Muscat, Oman

Before travelling to Muscat I actually did very little in the way of research so really didn't have much of an idea of what to expect. Whilst I adored Petra and Jordan and would go back there to explore more in a heartbeat, I have to say that after a few days in Muscat I think it managed to just top it. Purely because I have honestly never travelled anywhere where the locals were so welcoming, friendly and genuinely wanted to do everything possible to help you.

Muscat isn't really like any other city I've visited. It took us about a day to appreciate and understand this but it doesn't have what you could call a city centre, rather a number of suburbs that stretch along the coast, each with their own points of  interest. Once you understand this about the city it becomes a lot easier to navigate and plan what you want to do. Whilst I haven't travelled extensively in the Middle East of the cities I have visited Muscat seems much more low rise and a lot of the buildings seem to be more in keeping with traditional building designs. It has a relaxed, understated but charming feel to it and maybe that's why it seems so friendly. I felt that charm and friendliness as soon as I stepped off the plane and into the airport. Whilst sorting my visa on arrival and clearing immigration was a little more chaotic than the same process in Jordan had been, though definitely not the worst I've experienced, that welcome was evident with possibly the friendliest staff at an airport I've ever encountered.

As on my previous visits to this part of the world this year I was meeting my husband upon arrival which for me was first thing in the morning after an overnight flight. Whilst the time difference between Oman and the UK isn't huge, only four hours, I always struggle to sleep on planes unless I'm absolutely exhausted. As a consequence when I checked on my step counter later that day I'd only managed about an hour and a half sleep which did eventually catch up on me a little. Once we got to the hotel, checked in, showered and freshened up we headed out for a wander deciding, based on a guidebook recommendation, to begin at the fish market in Mutrah. The sea port here is one of the largest in the region and the daily catch of fish is still brought into the market off the boats each morning. We'd found a walk in our guidebook beginning here that took us along the coast winding up in the old town of Muscat. In the end we did the walk over two days in two parts, partly because my lack of sleep coupled with the heat (don't forget I live in Scotland now so I'm not used to it anymore) exhausted me and secondly because my flip flop broke on route making it impossible for me to walk anywhere leaving us no choice but to take a taxi back to the hotel. Thank goodness I packed more than one pair!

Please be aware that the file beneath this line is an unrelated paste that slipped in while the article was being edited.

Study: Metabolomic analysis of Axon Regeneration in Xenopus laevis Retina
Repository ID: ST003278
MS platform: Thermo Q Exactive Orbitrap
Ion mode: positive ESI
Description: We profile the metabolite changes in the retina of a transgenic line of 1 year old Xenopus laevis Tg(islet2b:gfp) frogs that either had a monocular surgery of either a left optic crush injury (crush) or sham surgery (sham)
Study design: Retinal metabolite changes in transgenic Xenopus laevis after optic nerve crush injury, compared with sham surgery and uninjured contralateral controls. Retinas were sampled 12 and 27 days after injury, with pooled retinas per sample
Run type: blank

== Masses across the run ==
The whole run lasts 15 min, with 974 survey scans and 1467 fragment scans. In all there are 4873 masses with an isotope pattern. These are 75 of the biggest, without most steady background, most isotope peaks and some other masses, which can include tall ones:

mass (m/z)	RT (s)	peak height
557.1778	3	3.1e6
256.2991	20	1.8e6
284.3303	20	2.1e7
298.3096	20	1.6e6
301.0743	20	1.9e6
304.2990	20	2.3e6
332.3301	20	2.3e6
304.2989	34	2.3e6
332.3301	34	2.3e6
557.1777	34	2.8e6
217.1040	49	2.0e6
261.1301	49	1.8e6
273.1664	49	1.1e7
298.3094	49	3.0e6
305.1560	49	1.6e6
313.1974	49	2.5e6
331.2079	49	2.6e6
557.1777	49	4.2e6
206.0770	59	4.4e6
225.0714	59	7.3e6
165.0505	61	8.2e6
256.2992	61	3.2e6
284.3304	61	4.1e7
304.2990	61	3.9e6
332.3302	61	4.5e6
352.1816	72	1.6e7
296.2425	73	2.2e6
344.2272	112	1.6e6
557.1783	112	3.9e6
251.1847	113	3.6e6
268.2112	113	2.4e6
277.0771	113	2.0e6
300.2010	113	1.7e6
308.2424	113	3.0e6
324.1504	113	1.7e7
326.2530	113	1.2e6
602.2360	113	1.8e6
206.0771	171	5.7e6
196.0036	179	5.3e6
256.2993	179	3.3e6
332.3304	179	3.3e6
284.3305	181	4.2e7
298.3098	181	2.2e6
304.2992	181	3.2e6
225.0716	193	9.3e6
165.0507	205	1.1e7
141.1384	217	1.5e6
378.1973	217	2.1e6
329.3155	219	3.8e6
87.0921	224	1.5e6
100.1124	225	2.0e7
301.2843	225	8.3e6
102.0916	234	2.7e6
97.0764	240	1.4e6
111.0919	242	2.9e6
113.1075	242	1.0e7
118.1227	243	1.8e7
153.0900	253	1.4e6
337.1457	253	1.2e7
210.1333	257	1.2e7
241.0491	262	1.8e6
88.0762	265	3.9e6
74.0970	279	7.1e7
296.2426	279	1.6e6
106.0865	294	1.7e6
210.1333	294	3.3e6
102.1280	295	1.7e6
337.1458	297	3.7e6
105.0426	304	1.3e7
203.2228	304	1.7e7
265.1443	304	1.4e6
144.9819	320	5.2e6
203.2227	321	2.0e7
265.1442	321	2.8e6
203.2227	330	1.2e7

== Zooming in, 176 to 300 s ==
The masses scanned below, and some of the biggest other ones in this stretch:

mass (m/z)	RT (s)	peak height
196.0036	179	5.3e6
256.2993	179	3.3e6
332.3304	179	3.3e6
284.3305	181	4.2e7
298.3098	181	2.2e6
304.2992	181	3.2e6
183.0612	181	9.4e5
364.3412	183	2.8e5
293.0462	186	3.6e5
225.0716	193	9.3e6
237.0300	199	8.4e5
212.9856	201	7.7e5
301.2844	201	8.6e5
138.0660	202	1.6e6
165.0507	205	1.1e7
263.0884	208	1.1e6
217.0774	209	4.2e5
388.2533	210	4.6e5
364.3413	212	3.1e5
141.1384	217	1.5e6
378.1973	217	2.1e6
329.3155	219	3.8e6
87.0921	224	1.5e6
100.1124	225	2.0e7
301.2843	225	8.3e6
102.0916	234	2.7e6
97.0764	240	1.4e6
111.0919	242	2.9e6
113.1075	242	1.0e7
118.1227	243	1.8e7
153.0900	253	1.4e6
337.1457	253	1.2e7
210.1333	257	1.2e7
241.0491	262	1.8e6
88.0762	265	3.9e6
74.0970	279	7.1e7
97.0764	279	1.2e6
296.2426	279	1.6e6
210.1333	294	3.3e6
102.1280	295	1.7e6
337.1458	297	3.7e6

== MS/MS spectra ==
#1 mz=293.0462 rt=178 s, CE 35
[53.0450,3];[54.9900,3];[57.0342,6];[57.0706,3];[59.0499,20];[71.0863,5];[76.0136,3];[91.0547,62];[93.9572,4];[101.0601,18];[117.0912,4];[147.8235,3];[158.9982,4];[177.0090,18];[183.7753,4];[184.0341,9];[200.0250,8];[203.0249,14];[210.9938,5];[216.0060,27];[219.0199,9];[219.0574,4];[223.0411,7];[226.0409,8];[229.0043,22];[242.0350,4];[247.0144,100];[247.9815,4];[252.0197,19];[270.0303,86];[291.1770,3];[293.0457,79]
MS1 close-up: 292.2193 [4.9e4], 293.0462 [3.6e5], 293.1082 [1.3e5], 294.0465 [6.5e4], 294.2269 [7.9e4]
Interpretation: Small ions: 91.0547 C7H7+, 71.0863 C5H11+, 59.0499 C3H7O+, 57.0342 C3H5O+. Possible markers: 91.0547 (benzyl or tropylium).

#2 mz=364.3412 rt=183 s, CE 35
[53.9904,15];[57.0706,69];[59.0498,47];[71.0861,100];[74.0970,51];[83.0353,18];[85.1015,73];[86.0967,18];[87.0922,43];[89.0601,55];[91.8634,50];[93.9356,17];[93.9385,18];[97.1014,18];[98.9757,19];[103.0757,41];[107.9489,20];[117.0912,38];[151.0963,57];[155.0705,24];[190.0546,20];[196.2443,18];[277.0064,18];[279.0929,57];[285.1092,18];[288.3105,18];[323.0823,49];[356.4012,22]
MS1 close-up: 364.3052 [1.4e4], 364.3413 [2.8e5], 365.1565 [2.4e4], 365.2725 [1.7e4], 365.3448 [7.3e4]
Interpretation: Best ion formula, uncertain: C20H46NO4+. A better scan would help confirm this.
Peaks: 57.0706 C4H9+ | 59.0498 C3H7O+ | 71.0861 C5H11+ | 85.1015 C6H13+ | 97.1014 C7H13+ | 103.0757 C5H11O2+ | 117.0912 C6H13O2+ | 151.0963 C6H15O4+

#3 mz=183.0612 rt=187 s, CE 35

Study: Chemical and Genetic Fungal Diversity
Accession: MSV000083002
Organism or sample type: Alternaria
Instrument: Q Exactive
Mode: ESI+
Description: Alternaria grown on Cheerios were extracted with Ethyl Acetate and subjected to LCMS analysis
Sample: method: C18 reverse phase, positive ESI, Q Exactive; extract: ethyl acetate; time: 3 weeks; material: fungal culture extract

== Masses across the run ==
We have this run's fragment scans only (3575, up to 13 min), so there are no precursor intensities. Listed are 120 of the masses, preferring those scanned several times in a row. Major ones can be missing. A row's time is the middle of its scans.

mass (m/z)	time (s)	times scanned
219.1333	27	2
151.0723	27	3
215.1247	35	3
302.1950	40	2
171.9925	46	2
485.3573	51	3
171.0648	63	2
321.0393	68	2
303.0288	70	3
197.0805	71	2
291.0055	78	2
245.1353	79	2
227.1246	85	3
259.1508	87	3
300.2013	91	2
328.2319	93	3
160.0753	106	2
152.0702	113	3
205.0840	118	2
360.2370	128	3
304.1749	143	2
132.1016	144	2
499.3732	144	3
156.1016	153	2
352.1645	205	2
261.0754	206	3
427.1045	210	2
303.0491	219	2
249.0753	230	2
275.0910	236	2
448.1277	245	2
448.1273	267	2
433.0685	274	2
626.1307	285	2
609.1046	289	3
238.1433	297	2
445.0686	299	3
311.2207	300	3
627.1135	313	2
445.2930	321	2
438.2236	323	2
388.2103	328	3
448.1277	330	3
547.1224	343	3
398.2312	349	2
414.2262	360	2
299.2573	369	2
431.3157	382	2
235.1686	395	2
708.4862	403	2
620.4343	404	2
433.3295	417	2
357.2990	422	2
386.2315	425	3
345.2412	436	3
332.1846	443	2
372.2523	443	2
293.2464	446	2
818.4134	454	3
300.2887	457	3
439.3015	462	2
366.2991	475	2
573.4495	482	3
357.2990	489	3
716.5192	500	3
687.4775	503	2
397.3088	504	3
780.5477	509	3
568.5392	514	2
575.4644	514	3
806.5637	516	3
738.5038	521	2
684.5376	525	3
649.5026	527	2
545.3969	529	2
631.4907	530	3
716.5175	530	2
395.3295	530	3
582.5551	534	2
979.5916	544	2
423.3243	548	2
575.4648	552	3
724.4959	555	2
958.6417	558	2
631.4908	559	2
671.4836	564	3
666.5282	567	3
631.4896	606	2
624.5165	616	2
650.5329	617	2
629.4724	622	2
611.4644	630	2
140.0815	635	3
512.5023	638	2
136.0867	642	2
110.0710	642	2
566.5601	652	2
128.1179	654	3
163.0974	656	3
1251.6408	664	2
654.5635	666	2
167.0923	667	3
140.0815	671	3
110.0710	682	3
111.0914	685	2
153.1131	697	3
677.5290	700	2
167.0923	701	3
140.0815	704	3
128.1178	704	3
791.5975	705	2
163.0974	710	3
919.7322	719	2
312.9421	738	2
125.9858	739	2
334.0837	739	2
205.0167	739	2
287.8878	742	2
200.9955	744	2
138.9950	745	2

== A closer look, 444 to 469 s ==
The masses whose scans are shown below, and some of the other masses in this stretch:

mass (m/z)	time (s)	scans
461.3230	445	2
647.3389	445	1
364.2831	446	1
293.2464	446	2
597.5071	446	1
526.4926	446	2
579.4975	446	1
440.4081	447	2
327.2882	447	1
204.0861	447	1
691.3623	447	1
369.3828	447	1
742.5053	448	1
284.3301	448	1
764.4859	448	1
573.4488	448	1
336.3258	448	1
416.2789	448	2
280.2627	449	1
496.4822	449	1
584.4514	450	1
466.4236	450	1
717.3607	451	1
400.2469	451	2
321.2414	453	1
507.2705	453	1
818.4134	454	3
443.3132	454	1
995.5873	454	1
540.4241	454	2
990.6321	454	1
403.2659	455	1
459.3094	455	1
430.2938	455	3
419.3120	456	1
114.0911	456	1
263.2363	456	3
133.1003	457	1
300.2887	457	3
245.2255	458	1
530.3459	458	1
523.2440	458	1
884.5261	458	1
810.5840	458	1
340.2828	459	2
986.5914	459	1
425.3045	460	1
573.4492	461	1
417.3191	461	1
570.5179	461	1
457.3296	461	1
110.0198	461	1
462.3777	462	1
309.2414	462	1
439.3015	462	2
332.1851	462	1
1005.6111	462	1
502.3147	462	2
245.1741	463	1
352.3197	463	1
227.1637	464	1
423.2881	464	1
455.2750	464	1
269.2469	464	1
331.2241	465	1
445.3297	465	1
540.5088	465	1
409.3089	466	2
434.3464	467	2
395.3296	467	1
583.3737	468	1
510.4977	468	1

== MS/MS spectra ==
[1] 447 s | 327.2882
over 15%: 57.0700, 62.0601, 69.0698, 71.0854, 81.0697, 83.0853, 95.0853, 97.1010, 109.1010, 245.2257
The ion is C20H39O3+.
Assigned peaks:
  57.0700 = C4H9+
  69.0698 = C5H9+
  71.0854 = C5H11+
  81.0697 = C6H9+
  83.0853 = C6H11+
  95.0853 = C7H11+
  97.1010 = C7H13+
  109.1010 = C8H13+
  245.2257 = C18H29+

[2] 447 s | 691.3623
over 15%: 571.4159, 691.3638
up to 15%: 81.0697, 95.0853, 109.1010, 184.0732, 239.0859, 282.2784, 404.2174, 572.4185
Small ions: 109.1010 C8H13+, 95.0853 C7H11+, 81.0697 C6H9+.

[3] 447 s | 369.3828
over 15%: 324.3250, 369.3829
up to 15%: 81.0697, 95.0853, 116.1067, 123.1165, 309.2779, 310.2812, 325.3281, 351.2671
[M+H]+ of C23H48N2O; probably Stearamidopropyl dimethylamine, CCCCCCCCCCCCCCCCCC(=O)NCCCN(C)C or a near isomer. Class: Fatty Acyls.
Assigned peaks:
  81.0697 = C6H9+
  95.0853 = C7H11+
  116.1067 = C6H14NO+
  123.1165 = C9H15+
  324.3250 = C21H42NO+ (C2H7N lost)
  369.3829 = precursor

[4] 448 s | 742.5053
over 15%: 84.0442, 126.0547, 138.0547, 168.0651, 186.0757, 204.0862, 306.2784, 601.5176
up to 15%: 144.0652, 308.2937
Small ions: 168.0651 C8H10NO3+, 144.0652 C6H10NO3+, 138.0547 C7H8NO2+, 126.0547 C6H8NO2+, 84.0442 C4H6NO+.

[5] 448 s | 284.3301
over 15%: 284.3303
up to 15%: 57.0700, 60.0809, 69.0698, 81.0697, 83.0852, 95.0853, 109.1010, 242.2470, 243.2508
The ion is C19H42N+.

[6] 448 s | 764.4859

rom the port area our first stop was at the Souq Mutrah, a rabbit warren of alleys with a myriad of stalls selling everything you could want, think you may want or perhaps don't actually want but just can't resist. As we wandered around it was easy to get confused about the route we'd taken but this gave us a great opportunity to see all the items available there to buy. Despite having travelled to this part of the world a couple of times this year I stupidly also forgot to pack the hat that has been a lifesaver on other trips so this was a good place to pick one up. It amuses me that the person who doesn't really ever wear hats because she thinks they look awful on her now has two of them that, yes, I probably most likely will use again, assuming I remember to pack them! Back to the souq though which is possibly one of the oldest marketplaces in the Arab world, being just opposite from the port made it an important trading point. We didn't buy anything else but if you wish you can buy perfumes and oils, jewellery, household items, clothing and shoes amongst many other items.

View from the port at Mutrah